Old bricks lend themselves perfectly to a variety of fun and neat projects, especially if you plan to refinish them. Have your kids help with the painting or decoupaging if they are old enough, and get creative with your color choices and finish options. Just remember to work over a very large tarp, preferably outdoors: Kids and crafts are a prime recipe for a mess.
Prepping the Brick
Clean the bricks with soap, water and a brush if you plan to use it indoors or refinish it. Let the old bricks dry completely.
Cover an old brick in decorative fabric, securing it on the bottom by gluing the fabric to itself with no-sew glue, similar to how you would wrap a present. Personalize the project by using your child's outgrown clothes in a fun print instead of craft-store fabric.
Apply one coat of masonry primer to the brick and let it dry. Apply two to three coats of acrylic or latex paint in a color of your choice to create an opaque finish. Have your younger ones draw fun designs on the brick after the last full coat, using craft brushes and acrylic paint.
Apply white latex stain with a brush and let it sit for several minutes. Wipe away the excess to achieve a whitewashed effect.
Collect items to cover the brick. Some ideas include old photos, map pieces, magazine clippings or leaves. Make a project out of finding items to use: For the teenagers in the family, cut out or print off pictures of favorite musicians or fashions; your younger children can help you collect drawings of well-loved cartoon characters. Apply one coat of masonry primer to the entire brick and let it dry. Apply decoupage medium to the brick and onto the back of one of your decorative items. Smooth the piece onto the brick, using a roller brush to remove any creases or bubbles. Repeat this process until the brick is covered, and then apply three or more coats of decoupage medium to the entire brick to seal it.
Prepare the brick without refinishing it by gluing a piece of felt to the bottom. This step prevents the underside from scratching tables, shelving or floors.
Use a decorated or felt-bottomed old brick as a doorstop for interior or exterior doors.
Arrange refinished old bricks on shelving to act as bookends. Stack a few in different finishes for an eclectic look, or stand one on its end to showcase it and to provide a better barrier for books. Keep these out of reach of younger children: They can quickly become a too-heavy toy.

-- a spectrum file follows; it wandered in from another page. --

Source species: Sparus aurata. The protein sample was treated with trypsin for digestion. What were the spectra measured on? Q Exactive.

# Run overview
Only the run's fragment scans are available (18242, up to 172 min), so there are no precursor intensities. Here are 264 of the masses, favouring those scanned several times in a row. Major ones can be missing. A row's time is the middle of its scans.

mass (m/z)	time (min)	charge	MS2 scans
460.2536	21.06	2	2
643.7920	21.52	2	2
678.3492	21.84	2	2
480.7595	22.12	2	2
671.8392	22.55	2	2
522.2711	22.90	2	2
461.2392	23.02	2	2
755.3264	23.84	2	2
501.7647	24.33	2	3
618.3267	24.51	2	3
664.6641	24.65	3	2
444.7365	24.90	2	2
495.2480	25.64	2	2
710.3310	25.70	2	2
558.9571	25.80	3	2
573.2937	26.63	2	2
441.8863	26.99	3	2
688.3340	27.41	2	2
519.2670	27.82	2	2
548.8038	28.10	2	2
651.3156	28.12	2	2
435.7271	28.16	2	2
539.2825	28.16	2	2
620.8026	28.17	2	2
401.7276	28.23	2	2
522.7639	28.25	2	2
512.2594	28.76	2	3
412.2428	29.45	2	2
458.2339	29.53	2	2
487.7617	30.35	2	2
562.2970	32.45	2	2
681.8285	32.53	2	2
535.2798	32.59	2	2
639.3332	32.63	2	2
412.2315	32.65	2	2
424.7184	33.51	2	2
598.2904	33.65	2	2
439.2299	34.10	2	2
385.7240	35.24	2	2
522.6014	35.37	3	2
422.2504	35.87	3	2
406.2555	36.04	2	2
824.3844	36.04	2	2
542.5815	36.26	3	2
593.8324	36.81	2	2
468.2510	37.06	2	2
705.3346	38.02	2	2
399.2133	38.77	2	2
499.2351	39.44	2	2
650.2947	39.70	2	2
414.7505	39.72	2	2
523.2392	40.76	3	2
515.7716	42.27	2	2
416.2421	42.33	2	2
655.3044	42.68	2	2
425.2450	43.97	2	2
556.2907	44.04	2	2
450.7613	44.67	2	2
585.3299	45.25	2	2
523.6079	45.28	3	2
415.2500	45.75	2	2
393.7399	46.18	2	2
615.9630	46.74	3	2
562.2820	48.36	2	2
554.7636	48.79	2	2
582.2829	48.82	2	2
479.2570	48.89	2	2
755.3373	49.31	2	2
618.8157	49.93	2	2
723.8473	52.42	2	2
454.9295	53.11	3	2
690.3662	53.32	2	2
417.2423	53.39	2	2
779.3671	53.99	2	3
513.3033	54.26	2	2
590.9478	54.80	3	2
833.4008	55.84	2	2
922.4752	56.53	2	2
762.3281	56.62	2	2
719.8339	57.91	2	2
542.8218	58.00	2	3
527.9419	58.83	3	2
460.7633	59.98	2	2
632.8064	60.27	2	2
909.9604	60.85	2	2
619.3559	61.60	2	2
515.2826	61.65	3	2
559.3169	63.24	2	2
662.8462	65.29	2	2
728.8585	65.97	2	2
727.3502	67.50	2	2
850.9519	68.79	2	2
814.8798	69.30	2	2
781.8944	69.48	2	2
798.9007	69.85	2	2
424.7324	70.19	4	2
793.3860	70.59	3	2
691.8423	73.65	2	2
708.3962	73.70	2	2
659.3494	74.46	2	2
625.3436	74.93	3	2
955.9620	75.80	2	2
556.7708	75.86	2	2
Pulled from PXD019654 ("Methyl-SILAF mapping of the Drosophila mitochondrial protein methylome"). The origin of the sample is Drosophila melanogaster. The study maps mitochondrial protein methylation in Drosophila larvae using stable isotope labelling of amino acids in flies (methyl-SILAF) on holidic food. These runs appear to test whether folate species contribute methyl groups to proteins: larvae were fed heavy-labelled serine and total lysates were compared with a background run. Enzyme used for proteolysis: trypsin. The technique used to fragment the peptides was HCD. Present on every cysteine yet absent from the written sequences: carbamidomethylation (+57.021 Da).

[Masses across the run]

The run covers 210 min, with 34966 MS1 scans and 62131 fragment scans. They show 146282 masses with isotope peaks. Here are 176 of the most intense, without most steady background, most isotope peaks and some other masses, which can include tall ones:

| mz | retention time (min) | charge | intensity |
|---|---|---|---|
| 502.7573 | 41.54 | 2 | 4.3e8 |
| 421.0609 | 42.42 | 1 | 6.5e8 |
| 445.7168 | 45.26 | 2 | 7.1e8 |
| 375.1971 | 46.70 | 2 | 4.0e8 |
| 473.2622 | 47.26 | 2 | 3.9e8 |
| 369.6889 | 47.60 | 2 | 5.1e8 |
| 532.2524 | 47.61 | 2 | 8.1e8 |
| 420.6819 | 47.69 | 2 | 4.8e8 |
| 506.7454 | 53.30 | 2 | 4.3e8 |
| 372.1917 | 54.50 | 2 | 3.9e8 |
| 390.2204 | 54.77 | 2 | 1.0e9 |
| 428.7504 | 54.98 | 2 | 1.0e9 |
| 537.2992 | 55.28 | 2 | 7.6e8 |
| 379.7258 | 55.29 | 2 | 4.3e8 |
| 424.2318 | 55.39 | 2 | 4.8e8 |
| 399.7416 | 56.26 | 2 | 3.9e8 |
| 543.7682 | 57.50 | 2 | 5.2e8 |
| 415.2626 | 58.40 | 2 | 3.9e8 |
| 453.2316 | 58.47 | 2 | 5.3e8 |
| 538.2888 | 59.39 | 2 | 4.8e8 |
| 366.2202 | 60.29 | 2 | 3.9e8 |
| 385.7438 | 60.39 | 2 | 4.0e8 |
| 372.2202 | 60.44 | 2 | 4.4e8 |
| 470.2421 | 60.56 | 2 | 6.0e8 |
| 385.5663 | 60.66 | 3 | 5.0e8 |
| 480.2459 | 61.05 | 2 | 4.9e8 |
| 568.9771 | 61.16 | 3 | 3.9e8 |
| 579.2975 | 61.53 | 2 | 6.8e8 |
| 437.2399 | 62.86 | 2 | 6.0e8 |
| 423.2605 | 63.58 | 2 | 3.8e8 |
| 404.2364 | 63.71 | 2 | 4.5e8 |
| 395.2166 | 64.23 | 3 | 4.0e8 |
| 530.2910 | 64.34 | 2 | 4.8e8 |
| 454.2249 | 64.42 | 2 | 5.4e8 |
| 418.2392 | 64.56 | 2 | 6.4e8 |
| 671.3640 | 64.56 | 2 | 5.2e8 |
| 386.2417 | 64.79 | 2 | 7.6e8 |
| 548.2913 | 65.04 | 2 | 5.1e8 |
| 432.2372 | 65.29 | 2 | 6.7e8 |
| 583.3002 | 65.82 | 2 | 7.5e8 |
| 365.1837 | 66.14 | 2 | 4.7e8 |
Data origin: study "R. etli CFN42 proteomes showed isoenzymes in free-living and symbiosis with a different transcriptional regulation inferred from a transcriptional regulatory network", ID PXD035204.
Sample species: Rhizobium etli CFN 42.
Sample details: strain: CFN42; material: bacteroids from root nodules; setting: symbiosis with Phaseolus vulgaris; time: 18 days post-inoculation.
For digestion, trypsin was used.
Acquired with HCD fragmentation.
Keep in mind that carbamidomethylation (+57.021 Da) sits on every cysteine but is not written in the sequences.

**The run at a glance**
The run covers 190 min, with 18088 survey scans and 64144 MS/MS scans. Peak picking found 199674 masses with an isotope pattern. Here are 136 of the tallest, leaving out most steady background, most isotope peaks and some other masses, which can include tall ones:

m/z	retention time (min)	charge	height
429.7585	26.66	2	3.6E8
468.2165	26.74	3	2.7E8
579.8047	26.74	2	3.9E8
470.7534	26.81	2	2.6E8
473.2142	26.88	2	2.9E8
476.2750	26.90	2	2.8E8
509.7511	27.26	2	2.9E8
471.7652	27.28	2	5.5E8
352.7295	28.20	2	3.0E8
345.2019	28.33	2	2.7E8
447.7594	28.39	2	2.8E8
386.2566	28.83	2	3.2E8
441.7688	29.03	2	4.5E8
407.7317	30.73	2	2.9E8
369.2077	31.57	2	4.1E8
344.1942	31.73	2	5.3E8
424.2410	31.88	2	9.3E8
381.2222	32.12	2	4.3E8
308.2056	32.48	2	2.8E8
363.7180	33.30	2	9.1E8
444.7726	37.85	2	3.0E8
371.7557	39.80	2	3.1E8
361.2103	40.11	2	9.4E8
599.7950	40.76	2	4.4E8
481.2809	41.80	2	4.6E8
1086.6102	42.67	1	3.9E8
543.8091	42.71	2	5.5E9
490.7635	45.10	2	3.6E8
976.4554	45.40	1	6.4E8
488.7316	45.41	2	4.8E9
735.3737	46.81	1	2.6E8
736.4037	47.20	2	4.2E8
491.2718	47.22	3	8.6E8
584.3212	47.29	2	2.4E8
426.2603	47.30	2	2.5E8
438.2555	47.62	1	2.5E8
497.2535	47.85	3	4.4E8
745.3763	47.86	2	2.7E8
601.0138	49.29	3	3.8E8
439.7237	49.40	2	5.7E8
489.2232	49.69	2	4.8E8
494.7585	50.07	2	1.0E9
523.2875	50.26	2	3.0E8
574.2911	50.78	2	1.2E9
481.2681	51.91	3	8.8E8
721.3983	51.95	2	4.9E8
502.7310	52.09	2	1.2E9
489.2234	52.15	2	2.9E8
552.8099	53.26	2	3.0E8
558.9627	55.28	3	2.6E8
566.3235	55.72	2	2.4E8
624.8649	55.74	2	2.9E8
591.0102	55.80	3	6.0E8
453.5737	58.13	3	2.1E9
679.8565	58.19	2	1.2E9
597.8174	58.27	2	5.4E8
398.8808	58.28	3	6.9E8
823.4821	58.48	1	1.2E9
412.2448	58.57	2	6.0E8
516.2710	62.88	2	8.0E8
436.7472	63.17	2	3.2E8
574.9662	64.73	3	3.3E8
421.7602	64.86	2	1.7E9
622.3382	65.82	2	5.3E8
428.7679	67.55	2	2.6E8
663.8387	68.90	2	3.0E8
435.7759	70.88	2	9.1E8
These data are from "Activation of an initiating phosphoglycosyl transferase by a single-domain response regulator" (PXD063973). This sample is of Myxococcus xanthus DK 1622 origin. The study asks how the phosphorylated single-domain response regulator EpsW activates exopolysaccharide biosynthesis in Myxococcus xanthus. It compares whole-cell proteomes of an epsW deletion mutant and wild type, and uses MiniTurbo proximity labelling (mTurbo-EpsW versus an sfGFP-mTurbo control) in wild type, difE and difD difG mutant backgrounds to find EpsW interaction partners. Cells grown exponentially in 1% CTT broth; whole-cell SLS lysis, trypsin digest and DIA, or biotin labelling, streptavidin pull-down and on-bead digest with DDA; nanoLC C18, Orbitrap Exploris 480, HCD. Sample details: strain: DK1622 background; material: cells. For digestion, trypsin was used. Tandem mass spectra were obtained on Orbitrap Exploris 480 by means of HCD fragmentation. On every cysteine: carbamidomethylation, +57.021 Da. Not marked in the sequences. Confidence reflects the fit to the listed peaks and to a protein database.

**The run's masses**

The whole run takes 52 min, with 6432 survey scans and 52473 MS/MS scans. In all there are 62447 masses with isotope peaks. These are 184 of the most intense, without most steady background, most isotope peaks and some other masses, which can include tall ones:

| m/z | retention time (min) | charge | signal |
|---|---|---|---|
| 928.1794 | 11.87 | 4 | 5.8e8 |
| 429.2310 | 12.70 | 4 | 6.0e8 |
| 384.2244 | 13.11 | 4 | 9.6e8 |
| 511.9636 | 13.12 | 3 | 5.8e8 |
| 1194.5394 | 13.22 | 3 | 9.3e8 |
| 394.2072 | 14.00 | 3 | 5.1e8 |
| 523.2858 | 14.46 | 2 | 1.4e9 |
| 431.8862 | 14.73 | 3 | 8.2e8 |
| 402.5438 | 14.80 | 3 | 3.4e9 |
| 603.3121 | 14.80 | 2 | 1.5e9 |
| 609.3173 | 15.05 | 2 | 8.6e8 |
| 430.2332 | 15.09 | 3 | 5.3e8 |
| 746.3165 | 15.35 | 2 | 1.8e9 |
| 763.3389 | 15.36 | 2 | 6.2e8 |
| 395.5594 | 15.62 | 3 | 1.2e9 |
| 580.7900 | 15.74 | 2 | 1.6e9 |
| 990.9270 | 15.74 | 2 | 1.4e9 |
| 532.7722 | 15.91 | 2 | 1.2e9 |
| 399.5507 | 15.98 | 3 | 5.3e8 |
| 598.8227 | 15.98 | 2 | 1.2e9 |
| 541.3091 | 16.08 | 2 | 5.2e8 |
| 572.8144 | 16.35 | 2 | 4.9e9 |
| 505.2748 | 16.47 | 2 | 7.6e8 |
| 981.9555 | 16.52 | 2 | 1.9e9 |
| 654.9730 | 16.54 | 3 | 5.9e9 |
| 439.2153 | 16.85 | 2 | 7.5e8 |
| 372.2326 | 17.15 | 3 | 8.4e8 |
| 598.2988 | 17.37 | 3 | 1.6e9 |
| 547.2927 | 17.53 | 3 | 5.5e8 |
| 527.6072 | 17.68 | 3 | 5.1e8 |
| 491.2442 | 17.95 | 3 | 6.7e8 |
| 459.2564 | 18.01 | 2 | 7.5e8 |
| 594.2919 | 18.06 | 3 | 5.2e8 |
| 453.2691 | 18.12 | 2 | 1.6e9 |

Place one or more old bricks under the corners of a side or coffee table to raise it off the floor. For longer tables, place bricks in the center between corners for stability, or build an entire side table using old bricks. Use these ideas outdoors and in areas where young children aren't playing and running around.
Build a bookcase with plywood and old bricks. Cut several pieces of plywood to the same size for shelving, about 13 inches deep if you plan to place books on the shelves. Stain or paint as desired. Place four sets of two to three bricks on the ground, stacked, and use liquid garden wall adhesive to secure each set together. Place the plywood on top so, that the corners rest on the bricks, securing the wood with adhesive as well. Add four more sets of two or more bricks, and then lay another piece of plywood on top, using the adhesive. Repeat this process until the bookcase is as tall as you want it. Install these shelves in your teenager's bedroom, but not in your 4-year-old child's.
Construct a planter outdoors with bricks. Arrange the bricks in a square or rectangle outside, leaving the center open. Build it up with additional bricks and liquid wall adhesive until the planter is at least a foot tall. Fill it with potting soil and plant flowers or bushes inside. Have your kids choose the plants and help take care of them after they help refinish the bricks that built the planter. Watering a few pansies once a week is an ideal first chore for younger children.
Use the bricks as edging around your garden beds, play area or patio. Use hand-decorated bricks around your sandbox to personalize the space and give younger children a sense of ownership.